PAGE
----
First Indian Presbyterian Church 1870
Posted by: Groundspeak Premium Member MNSearchers
N 44° 02.949 W 096° 34.935
14T E 693682 N 4880173
Quick Description: The First Presbyterian Church was originally called Wakpaepakson or River Bend Church.
Location: South Dakota, United States
Date Posted: 7/19/2006 6:58:38 AM
Waymark Code: WMHPX
Published By: Groundspeak Regular Member GPX Navigators
Views: 39

Long Description:
Located on a high spot north of the bend in the Big Sioux River, it served as a marker and a guide to many travelers in the early days. Because of its high location, the church spire could be seen for several miles in any direction.

The congregation was organized in 1869 with 47 members -- 25 Santee Sioux families who had given up tribal rights, annuities, everything in order to become citizens and acquire homesteads along the Sioux River.

Among those making the break from tradition were Old Flute, All Over Red, Iron Dog, and Big Eagle. Iron Old Man, their acting pastor, had died in a blizzard during the trip from Nebraska to Flandreau. It was under the direction of Rev. John P. Williamson that the group organized into a congregation and built a church.

Their first church was the first frame building erected in Flandreau. It was located south of the present Armory in what is now Ann Hardin Park. It soon became too small and was sold to the government and used as a school, then the ration house, and in 1892 moved to its present location a mile north of Flandreau.

The second church building was completed and dedicated in 1873. It is the oldest continuously used church in South Dakota. The first elders of the church were W. O. Rogers, Old Flute and Zach Flute. Most of the members came from Indian families who had homesteaded in this area. The first elders of the church were W. O. Rogers, Old Flute, and Zach Flute. Most of the members came from Indian families who had homesteaded in this area.

Early ministers were Rev. Stephen Spider and Rev. John Eastman.

When the first white settlers came - Presbyterians, Methodists, Baptists, Episcopalians, Catholics - they needed a place to worship. Union services and Sunday school classes were held in the First Presbyterian Church until other congregations were able to build their own churches.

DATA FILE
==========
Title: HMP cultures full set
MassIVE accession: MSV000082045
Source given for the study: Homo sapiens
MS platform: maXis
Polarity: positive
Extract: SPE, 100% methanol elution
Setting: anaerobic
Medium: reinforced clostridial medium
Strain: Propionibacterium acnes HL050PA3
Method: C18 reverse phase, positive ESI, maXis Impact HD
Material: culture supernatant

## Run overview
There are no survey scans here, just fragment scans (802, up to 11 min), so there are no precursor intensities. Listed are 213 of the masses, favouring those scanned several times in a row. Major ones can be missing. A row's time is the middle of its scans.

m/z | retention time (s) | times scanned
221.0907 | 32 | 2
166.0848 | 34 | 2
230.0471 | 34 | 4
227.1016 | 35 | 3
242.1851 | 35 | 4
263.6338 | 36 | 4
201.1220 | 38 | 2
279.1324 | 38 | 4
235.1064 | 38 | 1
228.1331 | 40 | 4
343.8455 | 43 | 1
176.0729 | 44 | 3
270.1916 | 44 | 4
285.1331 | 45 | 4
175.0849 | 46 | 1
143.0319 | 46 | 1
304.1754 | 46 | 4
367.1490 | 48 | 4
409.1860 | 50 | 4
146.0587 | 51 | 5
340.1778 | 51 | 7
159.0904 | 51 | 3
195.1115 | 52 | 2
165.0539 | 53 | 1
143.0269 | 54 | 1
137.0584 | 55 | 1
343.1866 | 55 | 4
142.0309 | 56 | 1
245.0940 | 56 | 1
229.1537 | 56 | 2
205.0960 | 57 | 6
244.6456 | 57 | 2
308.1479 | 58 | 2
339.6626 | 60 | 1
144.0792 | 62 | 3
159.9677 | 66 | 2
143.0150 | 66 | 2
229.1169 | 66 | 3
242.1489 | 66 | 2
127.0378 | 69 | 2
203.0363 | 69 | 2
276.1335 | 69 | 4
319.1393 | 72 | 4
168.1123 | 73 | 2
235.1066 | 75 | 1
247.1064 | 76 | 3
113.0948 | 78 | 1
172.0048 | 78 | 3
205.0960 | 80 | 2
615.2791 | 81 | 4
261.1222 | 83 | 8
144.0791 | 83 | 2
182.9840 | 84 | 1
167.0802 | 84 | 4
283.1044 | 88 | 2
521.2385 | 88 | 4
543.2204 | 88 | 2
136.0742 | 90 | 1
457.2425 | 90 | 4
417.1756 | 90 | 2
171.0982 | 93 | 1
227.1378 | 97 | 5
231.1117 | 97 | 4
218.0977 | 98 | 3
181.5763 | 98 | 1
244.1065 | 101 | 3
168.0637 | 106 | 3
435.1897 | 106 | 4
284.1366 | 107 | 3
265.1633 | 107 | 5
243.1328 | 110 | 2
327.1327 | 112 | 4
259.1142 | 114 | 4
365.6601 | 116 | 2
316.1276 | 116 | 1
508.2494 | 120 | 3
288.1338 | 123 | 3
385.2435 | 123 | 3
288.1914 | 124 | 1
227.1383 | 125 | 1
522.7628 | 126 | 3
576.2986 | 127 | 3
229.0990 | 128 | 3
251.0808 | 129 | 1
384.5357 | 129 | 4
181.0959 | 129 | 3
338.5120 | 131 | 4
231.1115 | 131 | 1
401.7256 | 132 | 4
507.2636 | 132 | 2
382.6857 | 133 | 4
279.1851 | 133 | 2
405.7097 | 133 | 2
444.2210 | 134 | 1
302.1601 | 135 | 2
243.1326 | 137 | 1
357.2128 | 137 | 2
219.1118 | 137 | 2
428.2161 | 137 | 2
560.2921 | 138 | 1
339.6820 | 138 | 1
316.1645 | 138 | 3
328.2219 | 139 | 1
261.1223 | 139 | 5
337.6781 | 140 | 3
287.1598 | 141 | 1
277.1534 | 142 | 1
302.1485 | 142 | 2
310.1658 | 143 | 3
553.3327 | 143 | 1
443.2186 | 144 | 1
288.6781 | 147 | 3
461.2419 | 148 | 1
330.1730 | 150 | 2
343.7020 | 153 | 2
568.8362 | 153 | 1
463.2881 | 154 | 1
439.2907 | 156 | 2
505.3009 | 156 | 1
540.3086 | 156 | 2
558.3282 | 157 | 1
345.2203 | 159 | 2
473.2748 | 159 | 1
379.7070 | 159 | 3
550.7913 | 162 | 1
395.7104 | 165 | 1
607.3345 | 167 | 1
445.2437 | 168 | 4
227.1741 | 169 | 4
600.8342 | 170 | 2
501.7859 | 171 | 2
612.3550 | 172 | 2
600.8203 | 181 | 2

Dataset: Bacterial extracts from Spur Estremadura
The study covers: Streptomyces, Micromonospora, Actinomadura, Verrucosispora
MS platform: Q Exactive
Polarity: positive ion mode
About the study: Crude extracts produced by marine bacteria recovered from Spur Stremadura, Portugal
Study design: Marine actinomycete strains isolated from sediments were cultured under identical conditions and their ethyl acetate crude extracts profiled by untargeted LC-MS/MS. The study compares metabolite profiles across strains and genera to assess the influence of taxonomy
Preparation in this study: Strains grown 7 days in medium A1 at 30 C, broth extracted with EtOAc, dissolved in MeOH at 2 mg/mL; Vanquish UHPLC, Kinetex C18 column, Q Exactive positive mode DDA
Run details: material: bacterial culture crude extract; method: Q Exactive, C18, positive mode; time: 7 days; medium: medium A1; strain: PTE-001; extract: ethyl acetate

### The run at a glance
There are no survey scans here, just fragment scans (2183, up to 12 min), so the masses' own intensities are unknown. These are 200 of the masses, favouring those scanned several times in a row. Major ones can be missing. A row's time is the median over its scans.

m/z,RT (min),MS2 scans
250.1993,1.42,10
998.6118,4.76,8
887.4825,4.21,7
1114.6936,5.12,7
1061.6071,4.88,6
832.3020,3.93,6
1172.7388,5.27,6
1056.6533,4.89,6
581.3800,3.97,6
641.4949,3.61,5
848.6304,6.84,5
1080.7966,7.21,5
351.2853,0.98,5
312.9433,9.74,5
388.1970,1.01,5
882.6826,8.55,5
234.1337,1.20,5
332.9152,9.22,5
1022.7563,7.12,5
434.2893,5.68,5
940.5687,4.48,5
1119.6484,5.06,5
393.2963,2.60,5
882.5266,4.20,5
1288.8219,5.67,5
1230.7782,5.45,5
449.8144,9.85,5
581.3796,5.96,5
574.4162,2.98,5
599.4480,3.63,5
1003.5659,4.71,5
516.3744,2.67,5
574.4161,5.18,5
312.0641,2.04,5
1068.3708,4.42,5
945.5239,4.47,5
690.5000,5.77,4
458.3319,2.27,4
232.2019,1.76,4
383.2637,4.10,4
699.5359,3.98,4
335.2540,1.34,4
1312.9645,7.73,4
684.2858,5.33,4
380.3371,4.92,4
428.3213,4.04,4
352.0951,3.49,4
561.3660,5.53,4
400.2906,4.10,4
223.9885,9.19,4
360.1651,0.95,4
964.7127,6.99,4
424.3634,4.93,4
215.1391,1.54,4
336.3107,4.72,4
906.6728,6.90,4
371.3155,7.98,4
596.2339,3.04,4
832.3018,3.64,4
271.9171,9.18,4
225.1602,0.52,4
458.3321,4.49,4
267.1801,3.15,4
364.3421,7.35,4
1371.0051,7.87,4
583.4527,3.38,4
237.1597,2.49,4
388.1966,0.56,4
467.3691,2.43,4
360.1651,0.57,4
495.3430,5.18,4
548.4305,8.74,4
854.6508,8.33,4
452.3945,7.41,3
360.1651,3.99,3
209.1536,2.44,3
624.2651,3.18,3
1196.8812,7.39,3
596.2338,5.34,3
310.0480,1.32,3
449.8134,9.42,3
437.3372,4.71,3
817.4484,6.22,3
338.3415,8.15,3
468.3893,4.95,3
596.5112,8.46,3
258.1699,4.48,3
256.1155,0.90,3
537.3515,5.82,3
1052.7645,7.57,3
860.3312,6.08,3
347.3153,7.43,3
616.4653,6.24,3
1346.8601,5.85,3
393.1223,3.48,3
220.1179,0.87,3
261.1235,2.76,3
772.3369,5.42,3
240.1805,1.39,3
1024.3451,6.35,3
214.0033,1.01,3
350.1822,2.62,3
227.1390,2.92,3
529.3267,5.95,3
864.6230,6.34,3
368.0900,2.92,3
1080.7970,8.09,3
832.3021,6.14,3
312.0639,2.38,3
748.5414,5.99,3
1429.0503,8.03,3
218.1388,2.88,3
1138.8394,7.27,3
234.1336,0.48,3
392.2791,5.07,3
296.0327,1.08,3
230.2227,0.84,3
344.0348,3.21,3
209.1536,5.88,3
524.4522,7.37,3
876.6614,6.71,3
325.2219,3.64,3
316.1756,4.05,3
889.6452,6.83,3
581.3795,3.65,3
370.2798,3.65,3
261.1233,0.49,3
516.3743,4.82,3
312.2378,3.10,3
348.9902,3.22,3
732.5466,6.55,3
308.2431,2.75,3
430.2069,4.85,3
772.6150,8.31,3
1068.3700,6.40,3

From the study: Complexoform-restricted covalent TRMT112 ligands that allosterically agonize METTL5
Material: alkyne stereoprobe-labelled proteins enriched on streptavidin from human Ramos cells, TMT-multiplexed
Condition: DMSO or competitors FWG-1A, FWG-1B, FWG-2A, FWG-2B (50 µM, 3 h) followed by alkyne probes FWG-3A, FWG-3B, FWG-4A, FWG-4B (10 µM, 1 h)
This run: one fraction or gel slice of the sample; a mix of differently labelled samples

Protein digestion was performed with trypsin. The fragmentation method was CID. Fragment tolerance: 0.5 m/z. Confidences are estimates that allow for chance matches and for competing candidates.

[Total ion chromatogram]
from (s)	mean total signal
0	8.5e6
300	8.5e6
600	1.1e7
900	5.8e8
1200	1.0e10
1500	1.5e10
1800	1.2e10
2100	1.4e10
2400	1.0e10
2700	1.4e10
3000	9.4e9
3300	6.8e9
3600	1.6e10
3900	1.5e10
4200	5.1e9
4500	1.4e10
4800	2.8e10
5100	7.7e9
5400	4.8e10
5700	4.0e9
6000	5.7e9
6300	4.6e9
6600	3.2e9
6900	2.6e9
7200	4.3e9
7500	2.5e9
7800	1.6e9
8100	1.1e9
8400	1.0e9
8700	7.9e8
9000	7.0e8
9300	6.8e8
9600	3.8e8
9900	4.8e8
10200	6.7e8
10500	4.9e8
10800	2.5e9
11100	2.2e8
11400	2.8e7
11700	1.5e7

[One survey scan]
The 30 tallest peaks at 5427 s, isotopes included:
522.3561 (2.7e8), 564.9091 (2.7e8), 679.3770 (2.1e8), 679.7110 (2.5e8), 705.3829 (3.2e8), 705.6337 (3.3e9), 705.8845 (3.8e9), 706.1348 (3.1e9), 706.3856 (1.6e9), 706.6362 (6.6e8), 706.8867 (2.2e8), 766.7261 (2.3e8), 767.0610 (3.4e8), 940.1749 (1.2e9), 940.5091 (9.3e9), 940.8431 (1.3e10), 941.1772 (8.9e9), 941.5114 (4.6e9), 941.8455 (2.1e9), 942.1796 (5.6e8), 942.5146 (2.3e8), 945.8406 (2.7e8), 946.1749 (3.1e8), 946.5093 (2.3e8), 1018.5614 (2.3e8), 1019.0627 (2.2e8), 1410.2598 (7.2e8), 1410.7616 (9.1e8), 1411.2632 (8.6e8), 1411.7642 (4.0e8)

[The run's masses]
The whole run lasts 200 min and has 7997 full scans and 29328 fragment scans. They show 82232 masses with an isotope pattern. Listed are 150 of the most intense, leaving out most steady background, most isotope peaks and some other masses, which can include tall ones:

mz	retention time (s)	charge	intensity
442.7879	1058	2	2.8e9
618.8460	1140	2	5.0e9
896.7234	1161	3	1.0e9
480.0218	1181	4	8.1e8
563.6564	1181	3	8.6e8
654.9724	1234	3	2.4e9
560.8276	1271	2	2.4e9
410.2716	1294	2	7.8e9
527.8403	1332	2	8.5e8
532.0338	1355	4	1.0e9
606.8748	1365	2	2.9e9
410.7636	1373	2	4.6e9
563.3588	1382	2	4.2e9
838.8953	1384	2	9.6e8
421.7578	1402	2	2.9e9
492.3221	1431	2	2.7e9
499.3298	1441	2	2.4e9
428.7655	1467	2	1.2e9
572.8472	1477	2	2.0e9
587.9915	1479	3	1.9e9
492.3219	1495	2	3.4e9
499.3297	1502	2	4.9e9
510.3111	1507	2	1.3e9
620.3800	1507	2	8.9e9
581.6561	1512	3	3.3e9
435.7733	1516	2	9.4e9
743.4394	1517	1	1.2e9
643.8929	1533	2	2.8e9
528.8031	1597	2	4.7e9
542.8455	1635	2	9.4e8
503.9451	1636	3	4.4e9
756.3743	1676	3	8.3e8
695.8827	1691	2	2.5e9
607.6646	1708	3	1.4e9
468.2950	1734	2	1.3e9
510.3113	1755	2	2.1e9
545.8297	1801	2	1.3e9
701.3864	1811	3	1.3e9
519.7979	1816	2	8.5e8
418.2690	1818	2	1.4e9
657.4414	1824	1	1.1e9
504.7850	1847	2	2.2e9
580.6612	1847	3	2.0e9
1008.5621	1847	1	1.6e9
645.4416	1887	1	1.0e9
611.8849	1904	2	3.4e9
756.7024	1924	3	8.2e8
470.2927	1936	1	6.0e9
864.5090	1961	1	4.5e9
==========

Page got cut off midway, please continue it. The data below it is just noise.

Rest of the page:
The Dakota Presbyter which is still in existence, was organized in 1844. The church was responsible for organizing the Indian school in 1878. The Young Men's Christian Association was organized in Flandreau in 1879.

The churches of the Indian community were rich with ministers.

Pastor Heminger in an Enterprise article told of the eight ministers and eleven missionaries. Licentiate Wicareamza took charge of the church at first. He went out deer hunting southwest of Madison, SD, and was lost in a blizzard and was found frozen to death.

Rev. W. O. Rogers next took charge of this church followed by Rev. John Eastman who was ordained in 1875 and served until 1907. Later he served in four states as a missionary. When he died in 1921, his body was returned to the Flandreau First Indian Church for one night and the congregation stayed up with his body Then he was buried at the Presbyterian Indian Cemetery.

Rev. Joseph Rogers was sent out for missionary work in Pine Ridge in 1883 and he was ordained minister in 1888. Rev. John Flute was sent out for missionary work and in 1888 was ordained a minister. Rev. Samuel Rouillard was sent to Pine Ridge in 1895. Rev. Samuel K. Weston was sent to Pine Ridge, also.

Rev. John Wakeman was sent to Pine Ridge for missionary work, came back to Granite Falls Minn. and was ordained a minister in 1918 at Granite Falls Pejuhutazizi (Yellow Medicine) Church. He became sick, returned home, and died in 1919.

Peter W. Thompson was sent to Brookside, Montana. He was ordained a minister in 1928. William Flute also went to Montana. He was the first missionary sent out from the church. Joseph Blacksmith was sent to Devils Lake ND. After two years, he became sick and died. His body was shipped back to Flandreau.

Edward Weston was sent to Pine Ridge for missionary work and there he took sick and died. His body was brought home for burial. Joseph Day also went to Pine Ridge and later Montana. He died at Oswego, Mont. His son was Soloman Day.

Samuel Z. Hopkins went to Pine Ridge and did missionary work He returned when his wife got sick. She died here and he returned to his homestead southwest of Egan.

Robert Hopkins one of the elders in 1860 when white missionaries went out among the Sioux, did missionary work all his life. Once when his wife got sick and he had to get back home he packed up the tent, utensils and food and his wife on top of that. He carried it and her home on his back. He died at Sisseton.

George Hillers did missionary n the Pine Ridge. He died and was buried in Montana. Owen Lovejoy a Presbyterian elder did work for the Congregational Church because they were short of a worker. Stephen Mireau and T. Harry Jones were sent out to missionary work in the 1920s.

Rev. Albert Heminger became pastor in 1928.
Marker Name: First Indian Presbyterian Church

Marker Type: City

Marker Text: Not listed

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